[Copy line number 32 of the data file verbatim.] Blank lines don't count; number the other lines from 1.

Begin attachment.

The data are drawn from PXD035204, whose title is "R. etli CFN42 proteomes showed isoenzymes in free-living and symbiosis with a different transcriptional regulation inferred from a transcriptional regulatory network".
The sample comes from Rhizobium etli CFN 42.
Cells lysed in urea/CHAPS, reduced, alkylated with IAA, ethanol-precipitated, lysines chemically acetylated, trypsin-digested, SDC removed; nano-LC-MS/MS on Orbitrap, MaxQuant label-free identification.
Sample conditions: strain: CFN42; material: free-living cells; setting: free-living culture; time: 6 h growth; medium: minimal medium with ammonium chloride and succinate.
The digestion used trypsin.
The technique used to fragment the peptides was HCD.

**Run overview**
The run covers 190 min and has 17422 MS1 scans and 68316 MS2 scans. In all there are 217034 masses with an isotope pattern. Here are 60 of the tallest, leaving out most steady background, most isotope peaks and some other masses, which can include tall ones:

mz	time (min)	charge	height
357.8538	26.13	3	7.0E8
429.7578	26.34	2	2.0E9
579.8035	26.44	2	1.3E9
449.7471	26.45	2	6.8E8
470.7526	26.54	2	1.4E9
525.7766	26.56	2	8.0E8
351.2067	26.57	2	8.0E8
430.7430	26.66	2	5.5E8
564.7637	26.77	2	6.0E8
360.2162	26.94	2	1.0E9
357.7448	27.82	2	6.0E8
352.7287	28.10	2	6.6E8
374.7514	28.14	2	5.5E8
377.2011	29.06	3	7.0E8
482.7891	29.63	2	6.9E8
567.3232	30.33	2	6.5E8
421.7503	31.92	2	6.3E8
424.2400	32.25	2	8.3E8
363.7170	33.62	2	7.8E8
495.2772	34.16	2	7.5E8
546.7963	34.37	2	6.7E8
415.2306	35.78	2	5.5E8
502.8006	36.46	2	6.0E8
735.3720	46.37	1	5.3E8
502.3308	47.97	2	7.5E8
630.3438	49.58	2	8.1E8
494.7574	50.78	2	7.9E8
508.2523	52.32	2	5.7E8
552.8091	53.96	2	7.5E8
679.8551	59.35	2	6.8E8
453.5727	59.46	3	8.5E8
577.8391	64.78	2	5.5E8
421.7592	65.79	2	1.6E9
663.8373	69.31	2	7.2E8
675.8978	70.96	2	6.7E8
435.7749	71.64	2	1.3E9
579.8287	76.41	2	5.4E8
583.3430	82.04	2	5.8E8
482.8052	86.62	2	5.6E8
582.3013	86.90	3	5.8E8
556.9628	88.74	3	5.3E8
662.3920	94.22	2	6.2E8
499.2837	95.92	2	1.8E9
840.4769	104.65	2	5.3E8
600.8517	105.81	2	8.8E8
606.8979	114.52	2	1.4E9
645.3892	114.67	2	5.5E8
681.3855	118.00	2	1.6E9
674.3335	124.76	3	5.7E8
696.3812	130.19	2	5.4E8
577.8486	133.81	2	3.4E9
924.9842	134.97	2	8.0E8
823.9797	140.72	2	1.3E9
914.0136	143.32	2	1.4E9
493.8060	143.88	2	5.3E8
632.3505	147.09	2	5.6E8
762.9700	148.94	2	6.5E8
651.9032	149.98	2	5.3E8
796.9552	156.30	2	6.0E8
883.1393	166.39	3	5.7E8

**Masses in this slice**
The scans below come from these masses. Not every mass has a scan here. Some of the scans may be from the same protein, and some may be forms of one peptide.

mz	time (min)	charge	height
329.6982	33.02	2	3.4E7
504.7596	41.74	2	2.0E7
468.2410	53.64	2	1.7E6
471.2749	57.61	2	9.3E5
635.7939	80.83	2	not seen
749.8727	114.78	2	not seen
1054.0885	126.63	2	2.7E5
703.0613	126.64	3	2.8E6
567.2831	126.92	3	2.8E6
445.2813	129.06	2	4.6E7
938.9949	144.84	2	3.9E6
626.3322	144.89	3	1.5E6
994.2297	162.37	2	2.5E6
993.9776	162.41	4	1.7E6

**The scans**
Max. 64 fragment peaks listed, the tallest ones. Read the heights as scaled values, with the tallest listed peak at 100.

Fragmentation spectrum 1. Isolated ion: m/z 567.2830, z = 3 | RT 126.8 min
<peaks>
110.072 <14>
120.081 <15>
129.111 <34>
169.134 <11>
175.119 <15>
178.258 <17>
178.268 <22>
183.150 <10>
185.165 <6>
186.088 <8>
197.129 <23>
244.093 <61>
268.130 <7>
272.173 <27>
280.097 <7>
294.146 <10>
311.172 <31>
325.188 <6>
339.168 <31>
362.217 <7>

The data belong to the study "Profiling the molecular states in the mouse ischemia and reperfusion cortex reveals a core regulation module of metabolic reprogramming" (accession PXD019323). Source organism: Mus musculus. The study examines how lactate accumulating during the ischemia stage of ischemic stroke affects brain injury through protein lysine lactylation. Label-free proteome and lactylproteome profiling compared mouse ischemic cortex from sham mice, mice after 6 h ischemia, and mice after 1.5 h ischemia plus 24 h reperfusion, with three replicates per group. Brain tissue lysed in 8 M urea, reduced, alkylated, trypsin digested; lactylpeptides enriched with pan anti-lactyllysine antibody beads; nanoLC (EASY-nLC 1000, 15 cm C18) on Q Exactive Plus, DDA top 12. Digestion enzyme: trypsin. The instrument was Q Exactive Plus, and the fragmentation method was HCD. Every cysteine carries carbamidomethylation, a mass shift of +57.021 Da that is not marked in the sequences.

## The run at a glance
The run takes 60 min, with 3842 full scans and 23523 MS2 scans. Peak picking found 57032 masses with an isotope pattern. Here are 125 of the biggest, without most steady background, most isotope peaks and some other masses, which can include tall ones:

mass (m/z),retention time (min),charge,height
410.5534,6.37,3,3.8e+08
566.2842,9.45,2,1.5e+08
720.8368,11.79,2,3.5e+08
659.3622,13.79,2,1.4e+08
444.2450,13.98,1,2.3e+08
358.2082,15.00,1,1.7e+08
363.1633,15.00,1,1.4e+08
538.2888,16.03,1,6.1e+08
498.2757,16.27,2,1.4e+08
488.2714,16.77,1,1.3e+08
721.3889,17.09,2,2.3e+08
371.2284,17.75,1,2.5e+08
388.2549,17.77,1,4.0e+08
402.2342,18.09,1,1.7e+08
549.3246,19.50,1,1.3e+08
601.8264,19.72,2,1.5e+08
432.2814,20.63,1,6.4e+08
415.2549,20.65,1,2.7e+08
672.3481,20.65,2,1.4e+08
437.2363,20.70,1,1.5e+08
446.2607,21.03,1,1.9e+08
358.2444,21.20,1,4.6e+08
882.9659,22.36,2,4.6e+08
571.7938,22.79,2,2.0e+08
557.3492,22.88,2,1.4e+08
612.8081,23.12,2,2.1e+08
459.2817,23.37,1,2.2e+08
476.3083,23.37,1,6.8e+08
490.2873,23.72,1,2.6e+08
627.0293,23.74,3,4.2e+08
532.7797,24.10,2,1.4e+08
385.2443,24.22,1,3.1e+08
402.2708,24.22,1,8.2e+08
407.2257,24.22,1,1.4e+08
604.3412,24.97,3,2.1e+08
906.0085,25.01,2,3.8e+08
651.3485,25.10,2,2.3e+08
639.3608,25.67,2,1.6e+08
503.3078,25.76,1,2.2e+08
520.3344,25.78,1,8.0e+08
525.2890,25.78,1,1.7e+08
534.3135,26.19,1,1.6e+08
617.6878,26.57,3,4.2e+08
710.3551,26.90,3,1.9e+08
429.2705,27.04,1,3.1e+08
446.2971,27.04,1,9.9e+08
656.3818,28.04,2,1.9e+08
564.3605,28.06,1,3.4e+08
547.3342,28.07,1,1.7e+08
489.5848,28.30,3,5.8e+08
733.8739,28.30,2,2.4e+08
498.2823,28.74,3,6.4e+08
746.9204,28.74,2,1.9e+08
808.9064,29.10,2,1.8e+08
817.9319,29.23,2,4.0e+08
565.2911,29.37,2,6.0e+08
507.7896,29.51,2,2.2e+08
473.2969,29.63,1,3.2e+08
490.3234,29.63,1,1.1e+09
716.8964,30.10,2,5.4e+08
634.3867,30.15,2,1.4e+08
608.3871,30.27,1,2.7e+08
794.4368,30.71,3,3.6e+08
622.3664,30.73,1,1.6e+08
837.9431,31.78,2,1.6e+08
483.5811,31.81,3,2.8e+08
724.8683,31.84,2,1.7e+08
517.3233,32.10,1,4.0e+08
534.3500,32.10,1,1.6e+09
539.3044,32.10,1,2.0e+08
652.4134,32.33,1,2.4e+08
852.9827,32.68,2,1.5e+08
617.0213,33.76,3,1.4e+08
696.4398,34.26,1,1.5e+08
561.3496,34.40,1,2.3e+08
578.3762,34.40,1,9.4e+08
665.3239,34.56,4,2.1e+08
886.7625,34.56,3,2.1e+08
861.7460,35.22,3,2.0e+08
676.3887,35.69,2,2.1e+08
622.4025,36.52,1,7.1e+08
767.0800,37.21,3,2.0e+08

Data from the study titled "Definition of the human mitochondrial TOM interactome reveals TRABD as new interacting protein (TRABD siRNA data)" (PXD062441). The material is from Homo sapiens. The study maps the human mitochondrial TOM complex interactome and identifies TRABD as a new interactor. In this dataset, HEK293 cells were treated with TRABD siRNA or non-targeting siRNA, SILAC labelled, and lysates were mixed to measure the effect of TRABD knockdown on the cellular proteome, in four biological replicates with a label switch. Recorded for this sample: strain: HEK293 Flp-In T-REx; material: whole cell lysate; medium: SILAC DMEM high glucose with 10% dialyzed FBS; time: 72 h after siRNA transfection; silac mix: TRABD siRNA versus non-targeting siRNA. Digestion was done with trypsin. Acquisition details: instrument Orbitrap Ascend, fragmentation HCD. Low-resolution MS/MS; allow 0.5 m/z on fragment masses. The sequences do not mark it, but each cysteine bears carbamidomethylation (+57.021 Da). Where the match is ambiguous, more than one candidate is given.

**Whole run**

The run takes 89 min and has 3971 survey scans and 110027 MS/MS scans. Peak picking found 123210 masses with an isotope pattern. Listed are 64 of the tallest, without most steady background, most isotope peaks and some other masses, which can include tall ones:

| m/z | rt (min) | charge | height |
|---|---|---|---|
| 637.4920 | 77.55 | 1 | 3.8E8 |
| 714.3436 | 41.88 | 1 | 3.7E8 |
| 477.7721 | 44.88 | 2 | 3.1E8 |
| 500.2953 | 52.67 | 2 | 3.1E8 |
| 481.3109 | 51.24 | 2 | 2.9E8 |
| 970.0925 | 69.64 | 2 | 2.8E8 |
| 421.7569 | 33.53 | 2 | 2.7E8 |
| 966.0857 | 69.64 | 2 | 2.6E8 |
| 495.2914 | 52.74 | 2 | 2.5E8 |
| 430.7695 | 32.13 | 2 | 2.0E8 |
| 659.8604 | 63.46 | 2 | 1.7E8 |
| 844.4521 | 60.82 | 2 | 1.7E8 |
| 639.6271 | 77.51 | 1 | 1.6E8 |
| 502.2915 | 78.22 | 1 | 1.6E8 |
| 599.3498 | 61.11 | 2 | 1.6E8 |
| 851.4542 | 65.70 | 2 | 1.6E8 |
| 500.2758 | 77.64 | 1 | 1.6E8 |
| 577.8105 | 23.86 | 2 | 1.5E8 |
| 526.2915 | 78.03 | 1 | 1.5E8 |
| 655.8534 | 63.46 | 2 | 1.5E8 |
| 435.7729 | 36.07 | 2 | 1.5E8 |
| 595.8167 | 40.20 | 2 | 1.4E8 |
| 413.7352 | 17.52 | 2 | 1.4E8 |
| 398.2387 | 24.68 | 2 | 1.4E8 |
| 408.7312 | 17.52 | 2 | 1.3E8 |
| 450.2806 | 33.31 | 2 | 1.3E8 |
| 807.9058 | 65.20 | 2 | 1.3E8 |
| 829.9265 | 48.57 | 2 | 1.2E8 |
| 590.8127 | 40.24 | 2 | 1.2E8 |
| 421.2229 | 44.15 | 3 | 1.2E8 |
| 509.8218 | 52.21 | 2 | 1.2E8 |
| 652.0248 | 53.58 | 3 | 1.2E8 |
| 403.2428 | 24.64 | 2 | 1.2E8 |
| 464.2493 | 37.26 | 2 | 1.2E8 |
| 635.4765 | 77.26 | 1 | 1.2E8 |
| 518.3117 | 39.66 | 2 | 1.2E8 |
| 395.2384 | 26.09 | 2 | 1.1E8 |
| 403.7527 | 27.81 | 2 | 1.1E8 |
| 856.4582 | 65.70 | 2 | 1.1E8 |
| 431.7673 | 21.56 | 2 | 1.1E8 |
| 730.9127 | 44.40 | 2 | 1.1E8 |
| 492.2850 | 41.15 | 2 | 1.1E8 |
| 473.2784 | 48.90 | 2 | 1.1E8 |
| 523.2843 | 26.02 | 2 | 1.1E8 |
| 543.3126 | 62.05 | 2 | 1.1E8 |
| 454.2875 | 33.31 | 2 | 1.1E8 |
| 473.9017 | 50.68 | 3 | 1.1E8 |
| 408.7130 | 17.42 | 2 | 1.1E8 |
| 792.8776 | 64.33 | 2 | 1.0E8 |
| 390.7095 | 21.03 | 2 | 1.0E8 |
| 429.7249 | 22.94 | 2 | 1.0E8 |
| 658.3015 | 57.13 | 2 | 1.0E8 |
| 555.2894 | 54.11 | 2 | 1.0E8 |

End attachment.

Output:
502.8006	36.46	2	6.0E8